A number of lab systems incorporate robot arms to manipulate consumables (plates, lids, tip boxes, troughs). Robots, insofar as lab automation is concerned, can be broken down into three categories:
Liquid Handling Robots– Ten years ago or more, if someone in the lab was talking about a robot, chances are they meant a liquid handler. Not surprising, since most liquid handler are essentially XYZ robots. However, unlike their more generic cousins which are used in industrial manufacturing applications, these robots have evolved into application-specific workstations. That is to say, they come pre-tooled with everything that is needed to perform plate preparation applications. Even their software is specific to these applications.
Industrial Robots– When moving consumables off the liquid handler deck, to peripheral instruments (readers, washers, storage…etc) a number of lab systems are built around industrial robots from established companies such as Staubli Robotics, Mitsubishi Electric and Epson Robots. These robust and increasingly affordable robots were once the exclusive purview of industrial assembly lines or semiconductor manufacturing. Smaller sizes and lower costs have resulted in widespread adoption by integrators such as Hi-Res Bio, PAA and Caliper Life Sciences (PE). Out of the box, these generic devices are not much more than building blocks – requiring tooling (gripper hands/fingers, storage devices, sensors and a good deal of programming and teaching to make them manipulate lab consumables. However, once tooled up and programmed they are reliable workhorses that require little, if any maintenance.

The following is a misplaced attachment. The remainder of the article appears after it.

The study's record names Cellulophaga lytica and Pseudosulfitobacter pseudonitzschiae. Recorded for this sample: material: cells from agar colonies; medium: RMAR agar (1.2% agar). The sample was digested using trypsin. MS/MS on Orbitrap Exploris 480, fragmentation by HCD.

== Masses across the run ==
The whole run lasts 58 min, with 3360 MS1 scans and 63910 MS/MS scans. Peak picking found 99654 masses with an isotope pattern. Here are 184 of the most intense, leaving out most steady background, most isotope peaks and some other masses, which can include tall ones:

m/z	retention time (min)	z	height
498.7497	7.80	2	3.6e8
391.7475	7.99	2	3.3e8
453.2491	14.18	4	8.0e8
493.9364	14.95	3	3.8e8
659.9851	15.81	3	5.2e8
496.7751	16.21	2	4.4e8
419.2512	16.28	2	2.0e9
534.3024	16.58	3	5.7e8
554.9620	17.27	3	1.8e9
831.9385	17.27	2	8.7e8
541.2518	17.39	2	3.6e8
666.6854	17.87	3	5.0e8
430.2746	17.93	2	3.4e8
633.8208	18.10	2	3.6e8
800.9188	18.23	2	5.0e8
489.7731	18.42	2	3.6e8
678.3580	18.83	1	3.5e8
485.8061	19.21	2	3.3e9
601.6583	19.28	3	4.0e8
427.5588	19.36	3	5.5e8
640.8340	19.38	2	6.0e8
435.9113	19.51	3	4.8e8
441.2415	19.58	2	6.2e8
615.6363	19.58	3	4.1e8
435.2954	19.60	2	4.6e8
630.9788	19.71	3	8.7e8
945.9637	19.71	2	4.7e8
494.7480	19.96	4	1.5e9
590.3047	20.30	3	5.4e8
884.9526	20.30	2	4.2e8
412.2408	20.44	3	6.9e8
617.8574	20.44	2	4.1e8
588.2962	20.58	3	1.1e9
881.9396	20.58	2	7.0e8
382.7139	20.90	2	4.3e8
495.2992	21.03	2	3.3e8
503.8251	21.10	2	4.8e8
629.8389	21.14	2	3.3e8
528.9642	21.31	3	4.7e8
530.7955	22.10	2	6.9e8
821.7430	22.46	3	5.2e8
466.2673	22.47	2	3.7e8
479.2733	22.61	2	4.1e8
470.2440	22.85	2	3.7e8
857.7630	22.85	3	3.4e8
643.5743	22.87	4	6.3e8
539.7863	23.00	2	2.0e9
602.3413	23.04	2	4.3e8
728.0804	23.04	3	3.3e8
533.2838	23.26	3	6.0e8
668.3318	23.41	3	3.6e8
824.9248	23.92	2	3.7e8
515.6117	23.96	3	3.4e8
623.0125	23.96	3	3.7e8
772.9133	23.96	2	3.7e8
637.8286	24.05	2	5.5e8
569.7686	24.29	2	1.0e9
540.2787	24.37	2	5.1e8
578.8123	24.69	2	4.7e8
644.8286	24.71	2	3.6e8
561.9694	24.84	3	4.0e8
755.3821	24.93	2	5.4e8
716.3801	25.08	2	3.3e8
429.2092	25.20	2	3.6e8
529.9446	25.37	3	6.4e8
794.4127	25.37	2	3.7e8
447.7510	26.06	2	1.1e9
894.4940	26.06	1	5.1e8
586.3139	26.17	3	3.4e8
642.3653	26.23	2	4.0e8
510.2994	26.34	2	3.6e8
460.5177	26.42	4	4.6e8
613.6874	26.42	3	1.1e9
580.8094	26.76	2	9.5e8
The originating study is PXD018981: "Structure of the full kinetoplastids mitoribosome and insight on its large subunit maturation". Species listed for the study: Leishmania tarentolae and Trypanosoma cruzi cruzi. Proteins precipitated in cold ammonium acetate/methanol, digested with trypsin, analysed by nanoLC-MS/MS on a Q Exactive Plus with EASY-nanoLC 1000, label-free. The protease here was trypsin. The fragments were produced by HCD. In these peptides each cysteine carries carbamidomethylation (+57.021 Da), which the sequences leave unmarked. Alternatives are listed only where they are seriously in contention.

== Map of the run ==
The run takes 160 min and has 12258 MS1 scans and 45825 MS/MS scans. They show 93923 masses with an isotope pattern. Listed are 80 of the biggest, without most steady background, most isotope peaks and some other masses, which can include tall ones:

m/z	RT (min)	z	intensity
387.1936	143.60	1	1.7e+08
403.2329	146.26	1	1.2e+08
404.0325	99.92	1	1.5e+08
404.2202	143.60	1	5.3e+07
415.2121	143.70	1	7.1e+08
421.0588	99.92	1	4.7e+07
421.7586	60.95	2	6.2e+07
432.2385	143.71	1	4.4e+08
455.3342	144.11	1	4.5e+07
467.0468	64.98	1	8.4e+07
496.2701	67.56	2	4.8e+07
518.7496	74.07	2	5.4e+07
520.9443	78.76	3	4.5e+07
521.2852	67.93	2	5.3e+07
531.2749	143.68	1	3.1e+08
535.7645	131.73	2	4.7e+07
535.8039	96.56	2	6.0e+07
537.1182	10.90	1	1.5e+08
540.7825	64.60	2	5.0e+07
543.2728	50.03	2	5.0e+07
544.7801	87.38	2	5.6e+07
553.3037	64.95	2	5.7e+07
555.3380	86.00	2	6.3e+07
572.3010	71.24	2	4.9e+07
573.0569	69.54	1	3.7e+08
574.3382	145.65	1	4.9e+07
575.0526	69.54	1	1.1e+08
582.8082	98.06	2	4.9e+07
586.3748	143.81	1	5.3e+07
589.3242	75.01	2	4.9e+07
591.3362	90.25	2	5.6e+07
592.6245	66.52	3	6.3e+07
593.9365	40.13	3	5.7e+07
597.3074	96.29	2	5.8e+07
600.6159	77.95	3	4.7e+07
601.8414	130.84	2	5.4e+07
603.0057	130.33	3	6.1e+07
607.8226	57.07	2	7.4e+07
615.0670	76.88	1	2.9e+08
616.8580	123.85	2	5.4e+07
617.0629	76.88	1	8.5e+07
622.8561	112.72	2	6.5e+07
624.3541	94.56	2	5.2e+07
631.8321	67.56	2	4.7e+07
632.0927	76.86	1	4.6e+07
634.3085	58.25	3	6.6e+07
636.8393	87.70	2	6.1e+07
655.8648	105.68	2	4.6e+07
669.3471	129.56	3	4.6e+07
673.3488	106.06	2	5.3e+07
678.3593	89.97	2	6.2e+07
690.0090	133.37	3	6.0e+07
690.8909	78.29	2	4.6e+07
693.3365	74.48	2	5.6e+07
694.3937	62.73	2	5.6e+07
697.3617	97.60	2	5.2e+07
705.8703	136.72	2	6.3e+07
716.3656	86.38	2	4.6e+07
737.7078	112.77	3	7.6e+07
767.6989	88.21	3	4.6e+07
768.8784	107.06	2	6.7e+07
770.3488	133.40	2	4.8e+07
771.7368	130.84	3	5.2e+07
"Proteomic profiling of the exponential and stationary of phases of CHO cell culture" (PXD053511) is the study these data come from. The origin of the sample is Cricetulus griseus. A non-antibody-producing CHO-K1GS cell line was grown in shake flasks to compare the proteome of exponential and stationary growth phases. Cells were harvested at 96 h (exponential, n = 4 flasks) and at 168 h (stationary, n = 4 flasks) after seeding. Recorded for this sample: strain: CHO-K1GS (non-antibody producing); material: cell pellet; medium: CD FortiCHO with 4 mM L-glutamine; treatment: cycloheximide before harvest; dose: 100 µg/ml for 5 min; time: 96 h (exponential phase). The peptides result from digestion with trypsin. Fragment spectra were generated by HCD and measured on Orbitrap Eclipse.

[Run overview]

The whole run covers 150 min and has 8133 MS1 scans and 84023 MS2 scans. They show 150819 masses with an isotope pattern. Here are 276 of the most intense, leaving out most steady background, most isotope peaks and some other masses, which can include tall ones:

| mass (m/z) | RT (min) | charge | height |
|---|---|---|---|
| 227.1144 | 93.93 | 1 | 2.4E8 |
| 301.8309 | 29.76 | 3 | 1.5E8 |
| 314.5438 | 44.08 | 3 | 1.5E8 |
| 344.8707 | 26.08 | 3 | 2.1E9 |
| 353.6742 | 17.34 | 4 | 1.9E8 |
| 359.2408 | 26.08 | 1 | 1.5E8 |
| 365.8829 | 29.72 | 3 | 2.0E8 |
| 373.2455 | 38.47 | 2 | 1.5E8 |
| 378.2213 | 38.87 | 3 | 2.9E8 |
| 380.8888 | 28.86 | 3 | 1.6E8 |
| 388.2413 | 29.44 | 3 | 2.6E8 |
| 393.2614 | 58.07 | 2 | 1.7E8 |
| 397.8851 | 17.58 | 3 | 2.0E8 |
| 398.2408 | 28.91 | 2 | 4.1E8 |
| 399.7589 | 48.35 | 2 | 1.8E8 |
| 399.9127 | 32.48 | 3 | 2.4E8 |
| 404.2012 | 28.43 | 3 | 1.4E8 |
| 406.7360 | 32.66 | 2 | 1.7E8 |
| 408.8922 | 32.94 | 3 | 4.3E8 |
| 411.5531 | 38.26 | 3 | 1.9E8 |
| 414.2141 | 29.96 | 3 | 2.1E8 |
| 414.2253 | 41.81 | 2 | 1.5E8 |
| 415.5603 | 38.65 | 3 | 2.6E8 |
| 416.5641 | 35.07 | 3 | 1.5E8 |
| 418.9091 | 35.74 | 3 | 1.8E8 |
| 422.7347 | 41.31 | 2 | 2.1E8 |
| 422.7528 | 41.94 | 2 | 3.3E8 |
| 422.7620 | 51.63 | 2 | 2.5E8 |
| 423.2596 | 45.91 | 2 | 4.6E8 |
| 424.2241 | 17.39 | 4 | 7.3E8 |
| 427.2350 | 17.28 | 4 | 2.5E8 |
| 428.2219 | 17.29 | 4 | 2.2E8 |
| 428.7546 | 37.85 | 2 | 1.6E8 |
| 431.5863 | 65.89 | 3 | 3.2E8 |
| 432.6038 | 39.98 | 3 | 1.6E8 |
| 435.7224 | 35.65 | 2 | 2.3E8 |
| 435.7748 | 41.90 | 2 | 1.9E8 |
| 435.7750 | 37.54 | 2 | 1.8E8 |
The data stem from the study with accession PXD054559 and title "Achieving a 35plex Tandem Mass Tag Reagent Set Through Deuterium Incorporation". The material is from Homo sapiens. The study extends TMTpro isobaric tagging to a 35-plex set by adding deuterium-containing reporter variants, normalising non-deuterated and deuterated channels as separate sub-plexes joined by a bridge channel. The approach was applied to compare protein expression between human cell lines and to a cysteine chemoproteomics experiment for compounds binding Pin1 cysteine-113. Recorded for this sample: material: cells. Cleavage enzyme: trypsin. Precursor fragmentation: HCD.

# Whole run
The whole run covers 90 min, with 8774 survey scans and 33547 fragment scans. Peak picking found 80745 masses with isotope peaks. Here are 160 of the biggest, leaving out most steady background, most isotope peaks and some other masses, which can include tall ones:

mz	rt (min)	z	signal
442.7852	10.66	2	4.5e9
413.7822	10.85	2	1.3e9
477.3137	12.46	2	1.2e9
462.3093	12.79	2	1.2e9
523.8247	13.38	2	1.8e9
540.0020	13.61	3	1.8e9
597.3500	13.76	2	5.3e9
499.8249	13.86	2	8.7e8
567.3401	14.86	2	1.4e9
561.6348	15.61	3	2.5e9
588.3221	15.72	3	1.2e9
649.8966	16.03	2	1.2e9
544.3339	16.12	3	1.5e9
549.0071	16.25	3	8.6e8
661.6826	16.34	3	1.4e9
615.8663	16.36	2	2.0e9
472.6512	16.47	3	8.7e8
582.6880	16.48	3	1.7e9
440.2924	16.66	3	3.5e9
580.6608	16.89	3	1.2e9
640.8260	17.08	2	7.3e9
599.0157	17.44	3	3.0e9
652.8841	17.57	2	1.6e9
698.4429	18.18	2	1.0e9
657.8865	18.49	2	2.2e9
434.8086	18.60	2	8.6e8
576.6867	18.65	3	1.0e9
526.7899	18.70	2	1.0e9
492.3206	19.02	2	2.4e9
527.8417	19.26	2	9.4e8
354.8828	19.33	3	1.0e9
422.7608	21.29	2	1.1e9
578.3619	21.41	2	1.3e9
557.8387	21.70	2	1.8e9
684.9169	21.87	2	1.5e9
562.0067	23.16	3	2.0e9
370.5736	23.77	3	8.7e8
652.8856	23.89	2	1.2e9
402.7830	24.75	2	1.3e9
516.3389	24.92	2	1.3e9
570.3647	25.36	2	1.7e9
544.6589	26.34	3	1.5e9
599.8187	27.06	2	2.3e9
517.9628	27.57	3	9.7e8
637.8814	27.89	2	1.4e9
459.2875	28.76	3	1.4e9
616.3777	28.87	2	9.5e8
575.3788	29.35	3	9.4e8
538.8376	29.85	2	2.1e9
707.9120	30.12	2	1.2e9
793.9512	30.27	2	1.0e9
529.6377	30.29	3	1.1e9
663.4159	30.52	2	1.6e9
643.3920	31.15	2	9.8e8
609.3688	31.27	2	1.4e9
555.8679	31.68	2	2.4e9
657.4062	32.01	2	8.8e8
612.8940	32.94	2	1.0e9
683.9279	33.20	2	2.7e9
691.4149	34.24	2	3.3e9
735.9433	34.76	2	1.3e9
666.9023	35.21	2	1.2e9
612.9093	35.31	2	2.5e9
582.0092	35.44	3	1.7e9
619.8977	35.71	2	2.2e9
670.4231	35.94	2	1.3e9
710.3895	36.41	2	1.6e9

Plate Mover Robots – Zymark (now Caliper/PE) was one of the first companies to come out with robots dedicated to plate movement. The Twister plate loader was essentially a miniature version of an industrial cylindrical robot – meaning it’s work envelope was cylinder shaped instead of rectangular, like XYZ robots. What made this robot unique is that it came with microplate gripper and fingers, as well as removable plate storage racks. My good friends Rick Bunch and Brian Paras did a masterful job of marketing this product (over 3000 were sold) which became the de-facto standard for loading instruments for nearly a decade. Soon, improved varients emerged such as the Hudson PlateCrane EX, Zymark (PE) Twister II, Thermo CataLyst Express and more recently Peak Robotics (now PAA) KiNEDx/ProNEDx/BiNEDx and Precise Automation PreciseFlex all capable of tending to several instruments (Twister was ideally dedicated to one instrument). Additionally, unlike industrial robots which generally come with sophisticated controllers with multi-tasking operating systems and proprietary programming languages containing huge command sets with an endless syntax permutations, plate mover robots come with build in controllers (no separate box or umbilical cords) and a concise command set that is optimized around moving microplates. Finally, the platemover robots have found dual use as instrument loaders as well as becoming the hub of many integrated systems just like their industrial counterparts noted above.
Last words: Both liquid handling and plate moving robots are well within the means of many labs both in terms of price and functionality as well as ease-of-use. Industrial robots are best left to those with deeper engineering resources or professional integration firms. Since this is a blog about support…the same holds true in that many labs or third parties are capable of supporting liquid handler and plate movers however, not many (including integrators) are truly capable of services industrial robots. That is a task best left to the robot manufacturer.